US Catholic Faith in Real Life

Let's bump back at the things that go bump in the night

By Caitlyn Schmid | Print this pagePrint | Email this pageShare

My aunt, Mary Pat, sure knew how to throw a party. I have incredibly fond memories of going to her house on holidays, but my favorite was always Halloween. From the moment my family walked through the door and saw her creepy, crawly decorations, we knew it’d be a spook-tacular event with spider webs everywhere, scarecrows on the front lawn, and trick-or-treaters showing off their costumes to my aunt who was equally decked out in hers.

Many Catholics are hesitant to celebrate Halloween. In 2009, the Vatican’s weekly official newspaper, L’Osservatore Romano, printed an article warning parents against the dangers that Halloween could send their children an “anti-Christian” message because of its “undercurrent of occultism.” Today’s issue of the newspaper highlighted a group in the Philippines who are celebrating with a Christ-centered alternative to Halloween that includes dressing up as Catholic saints. Although dressing as saints can be cute—I mean, check out these adorable saints—it may take away an important part of Halloween.

Angelo Stagnaro, in his Sounding Board from the October 2009 issue of U.S. Catholic is not afraid to show how much he loves the holiday. He connects All Hallow’s Eve to its Christian roots of celebrating the harvest and remembering the dead, as opposed to what many believe is a pagan ritual for demons and sorcery.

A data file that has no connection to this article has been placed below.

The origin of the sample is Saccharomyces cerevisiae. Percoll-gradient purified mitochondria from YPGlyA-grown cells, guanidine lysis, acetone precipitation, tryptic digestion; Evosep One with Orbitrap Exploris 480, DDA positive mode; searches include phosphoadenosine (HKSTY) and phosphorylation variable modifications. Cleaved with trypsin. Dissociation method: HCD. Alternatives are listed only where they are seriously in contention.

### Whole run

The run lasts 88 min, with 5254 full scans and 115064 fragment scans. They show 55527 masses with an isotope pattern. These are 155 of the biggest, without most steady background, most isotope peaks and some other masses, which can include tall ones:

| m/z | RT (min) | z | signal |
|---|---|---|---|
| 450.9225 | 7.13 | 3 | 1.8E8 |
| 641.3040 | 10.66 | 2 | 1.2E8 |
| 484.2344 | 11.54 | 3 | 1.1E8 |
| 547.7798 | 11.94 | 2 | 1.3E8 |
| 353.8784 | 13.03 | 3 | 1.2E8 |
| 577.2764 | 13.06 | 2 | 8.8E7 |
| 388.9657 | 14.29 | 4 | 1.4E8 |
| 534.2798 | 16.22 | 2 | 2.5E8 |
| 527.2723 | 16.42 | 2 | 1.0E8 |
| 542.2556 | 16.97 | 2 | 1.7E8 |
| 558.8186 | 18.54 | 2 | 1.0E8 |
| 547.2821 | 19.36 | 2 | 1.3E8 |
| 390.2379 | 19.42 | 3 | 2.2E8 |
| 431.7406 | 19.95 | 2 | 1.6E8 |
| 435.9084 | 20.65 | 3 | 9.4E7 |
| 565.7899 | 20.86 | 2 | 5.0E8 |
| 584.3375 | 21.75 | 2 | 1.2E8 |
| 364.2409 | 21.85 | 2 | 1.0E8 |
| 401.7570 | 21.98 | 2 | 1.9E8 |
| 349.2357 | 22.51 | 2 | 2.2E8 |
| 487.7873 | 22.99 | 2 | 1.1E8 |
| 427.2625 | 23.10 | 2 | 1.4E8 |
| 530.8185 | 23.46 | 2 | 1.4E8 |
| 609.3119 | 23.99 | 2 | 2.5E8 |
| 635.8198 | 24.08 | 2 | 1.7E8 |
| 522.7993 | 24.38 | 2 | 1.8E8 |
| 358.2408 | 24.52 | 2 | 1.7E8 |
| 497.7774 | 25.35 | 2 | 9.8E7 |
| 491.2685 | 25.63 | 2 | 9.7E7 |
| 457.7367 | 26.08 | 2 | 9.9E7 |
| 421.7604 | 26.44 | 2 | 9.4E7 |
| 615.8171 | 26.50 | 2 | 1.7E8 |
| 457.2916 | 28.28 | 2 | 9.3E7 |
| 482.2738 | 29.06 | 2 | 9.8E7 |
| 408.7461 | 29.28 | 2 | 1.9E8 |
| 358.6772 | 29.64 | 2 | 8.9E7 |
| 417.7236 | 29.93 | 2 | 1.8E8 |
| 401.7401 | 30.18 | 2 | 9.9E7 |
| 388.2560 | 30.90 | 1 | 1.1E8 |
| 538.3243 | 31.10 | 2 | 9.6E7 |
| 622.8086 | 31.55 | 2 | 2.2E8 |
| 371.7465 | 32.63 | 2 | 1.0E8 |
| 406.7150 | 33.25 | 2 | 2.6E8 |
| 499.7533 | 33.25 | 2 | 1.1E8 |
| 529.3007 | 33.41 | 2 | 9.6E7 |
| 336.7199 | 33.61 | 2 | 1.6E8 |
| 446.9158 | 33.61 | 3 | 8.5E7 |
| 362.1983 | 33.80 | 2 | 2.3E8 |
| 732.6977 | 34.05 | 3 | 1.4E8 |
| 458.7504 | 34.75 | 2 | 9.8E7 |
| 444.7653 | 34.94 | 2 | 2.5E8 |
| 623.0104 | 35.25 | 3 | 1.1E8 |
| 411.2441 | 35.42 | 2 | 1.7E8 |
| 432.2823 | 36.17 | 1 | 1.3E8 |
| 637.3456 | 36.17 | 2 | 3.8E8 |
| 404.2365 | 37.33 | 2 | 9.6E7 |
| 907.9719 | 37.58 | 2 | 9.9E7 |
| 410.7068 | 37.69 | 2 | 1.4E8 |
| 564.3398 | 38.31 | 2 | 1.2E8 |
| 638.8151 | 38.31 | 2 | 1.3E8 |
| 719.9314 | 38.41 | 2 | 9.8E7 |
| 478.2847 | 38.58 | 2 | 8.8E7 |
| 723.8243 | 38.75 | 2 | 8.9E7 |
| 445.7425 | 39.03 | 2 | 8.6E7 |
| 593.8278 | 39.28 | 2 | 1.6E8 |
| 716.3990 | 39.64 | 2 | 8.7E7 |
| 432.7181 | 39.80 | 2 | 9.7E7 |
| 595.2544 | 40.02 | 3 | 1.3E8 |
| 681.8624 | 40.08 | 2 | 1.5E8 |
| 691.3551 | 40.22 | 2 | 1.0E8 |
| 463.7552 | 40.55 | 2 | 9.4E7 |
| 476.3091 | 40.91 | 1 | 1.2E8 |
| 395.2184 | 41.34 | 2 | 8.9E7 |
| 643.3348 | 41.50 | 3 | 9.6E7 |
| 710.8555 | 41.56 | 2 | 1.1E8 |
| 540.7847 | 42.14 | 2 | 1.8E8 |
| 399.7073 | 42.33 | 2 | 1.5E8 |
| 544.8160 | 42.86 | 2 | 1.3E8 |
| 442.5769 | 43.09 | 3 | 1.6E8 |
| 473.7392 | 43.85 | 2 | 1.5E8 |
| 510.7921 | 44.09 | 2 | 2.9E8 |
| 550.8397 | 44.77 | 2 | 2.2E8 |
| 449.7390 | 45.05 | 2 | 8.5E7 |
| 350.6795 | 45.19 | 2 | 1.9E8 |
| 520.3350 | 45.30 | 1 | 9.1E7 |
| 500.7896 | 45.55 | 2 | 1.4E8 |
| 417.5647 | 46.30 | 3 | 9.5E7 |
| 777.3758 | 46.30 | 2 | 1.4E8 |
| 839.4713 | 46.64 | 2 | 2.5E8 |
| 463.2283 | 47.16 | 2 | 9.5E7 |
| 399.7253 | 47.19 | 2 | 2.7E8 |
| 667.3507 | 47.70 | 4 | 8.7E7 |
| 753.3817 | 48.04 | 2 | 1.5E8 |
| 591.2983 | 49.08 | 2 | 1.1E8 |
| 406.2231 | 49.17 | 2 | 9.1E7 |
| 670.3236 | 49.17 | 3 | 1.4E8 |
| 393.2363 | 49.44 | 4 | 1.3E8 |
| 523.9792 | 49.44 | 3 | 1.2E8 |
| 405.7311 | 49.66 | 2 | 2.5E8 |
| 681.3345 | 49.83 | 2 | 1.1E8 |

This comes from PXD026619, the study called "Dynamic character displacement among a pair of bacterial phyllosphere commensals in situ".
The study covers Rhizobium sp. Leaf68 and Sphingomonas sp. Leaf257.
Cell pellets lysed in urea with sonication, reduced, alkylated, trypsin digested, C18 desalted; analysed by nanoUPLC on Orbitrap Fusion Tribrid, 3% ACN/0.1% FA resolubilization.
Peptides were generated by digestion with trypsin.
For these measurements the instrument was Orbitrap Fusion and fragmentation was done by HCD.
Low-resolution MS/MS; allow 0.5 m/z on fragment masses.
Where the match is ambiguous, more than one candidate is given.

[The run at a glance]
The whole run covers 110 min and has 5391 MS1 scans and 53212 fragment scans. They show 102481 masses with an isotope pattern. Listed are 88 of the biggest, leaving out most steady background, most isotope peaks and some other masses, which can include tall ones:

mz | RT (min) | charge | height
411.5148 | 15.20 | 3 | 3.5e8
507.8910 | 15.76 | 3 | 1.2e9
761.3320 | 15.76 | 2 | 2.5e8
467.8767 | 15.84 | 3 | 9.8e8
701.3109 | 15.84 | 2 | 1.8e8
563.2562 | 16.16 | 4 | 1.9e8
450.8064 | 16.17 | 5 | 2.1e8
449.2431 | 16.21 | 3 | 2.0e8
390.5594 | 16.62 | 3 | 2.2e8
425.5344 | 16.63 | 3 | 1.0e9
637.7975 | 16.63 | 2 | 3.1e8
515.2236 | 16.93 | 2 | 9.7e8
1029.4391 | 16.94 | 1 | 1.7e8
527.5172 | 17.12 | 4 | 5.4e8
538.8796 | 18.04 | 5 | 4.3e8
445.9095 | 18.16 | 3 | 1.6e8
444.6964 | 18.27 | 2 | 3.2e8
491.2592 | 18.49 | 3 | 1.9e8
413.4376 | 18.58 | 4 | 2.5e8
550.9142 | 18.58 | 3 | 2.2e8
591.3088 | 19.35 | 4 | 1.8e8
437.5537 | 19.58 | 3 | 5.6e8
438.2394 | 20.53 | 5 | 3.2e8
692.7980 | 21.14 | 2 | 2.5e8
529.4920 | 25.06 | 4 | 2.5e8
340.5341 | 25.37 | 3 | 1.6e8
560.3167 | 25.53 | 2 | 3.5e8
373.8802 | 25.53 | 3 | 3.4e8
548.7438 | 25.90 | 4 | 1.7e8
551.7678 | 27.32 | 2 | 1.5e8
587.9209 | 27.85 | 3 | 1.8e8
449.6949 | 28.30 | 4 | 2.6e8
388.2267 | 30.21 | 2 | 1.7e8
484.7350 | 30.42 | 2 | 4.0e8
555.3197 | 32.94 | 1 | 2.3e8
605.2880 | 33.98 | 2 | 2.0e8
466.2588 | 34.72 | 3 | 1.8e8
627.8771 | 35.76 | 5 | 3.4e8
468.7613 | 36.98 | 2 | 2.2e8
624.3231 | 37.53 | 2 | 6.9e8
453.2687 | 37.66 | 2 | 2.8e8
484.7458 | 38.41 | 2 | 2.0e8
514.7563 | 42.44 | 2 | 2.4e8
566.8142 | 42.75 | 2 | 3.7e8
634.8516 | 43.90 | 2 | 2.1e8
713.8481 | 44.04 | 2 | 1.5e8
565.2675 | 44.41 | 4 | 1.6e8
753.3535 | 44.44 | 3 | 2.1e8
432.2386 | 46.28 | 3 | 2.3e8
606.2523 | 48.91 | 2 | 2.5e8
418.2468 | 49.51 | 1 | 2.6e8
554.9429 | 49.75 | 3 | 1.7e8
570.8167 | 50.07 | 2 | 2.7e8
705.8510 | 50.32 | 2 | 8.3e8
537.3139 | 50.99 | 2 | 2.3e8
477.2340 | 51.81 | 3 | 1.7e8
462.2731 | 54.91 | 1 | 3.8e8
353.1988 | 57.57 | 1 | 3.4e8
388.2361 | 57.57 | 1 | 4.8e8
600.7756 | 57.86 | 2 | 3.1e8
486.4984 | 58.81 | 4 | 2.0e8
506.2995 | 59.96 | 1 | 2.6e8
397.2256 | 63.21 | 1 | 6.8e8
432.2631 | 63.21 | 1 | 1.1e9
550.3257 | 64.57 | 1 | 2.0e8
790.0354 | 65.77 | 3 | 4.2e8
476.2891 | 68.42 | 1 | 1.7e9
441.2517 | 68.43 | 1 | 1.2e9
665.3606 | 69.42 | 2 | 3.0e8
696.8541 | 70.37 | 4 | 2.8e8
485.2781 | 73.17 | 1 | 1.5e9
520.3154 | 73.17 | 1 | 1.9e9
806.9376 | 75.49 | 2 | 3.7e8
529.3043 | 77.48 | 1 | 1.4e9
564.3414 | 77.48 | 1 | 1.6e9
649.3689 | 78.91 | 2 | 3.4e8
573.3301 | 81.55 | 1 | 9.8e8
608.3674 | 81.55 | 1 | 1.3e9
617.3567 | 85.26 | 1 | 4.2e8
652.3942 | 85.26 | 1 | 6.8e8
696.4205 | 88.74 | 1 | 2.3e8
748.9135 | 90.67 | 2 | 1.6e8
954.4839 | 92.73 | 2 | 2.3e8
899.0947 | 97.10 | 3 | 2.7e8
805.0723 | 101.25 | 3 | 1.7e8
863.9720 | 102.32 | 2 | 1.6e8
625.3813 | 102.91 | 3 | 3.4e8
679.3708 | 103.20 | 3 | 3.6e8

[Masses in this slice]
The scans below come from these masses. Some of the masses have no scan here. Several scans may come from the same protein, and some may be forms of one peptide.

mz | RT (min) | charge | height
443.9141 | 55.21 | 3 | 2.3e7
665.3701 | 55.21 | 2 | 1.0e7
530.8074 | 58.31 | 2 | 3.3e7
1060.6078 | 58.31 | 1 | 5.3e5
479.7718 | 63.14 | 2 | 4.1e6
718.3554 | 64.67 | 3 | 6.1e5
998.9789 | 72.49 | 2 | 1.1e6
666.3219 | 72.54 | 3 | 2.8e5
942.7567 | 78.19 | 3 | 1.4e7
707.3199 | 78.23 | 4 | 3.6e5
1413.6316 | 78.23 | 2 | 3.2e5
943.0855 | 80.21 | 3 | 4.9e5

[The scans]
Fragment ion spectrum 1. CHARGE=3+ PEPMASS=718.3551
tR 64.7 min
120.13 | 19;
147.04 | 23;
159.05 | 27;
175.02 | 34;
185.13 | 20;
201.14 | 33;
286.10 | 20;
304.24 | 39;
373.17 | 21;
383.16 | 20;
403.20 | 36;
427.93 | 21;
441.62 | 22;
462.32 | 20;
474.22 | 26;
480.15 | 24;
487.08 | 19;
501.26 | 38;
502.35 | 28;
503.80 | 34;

Two phrases in particular stood out to me from Stagnaro’s article. He states that, “the more Christians become scared of this otherwise benign and harmless holiday, the more we empower those who wish to desacramentalize and even commercialize Christianity.” He also encourages us to act. “Let's indulge in the sticky, the creepy, and in things that go bump in the night on Halloween,” he says. “This is our night to bump back.”

These two phrases remind me of a homily I heard a few years ago about Halloween. The priest, after giving the historical account of the holiday, encouraged parents to not forbid their children from dressing like witches, or demons, or anything associated with occult. “Halloween is our time to conquer these demons,” I remember him saying. His message was clear: If we are too afraid to be these things, it shows that evil has won in a way. By dressing as them, we show the witches, the demons, the devils that we are not afraid of them and that they are, in a way, laughable. We shine the light of Christ through them and let them know that our God is bigger than the boogeyman—as Junior the Asparagus from VeggieTales sings.

Let’s bump back.

Image: Flickr photo cc by daryl_mitchell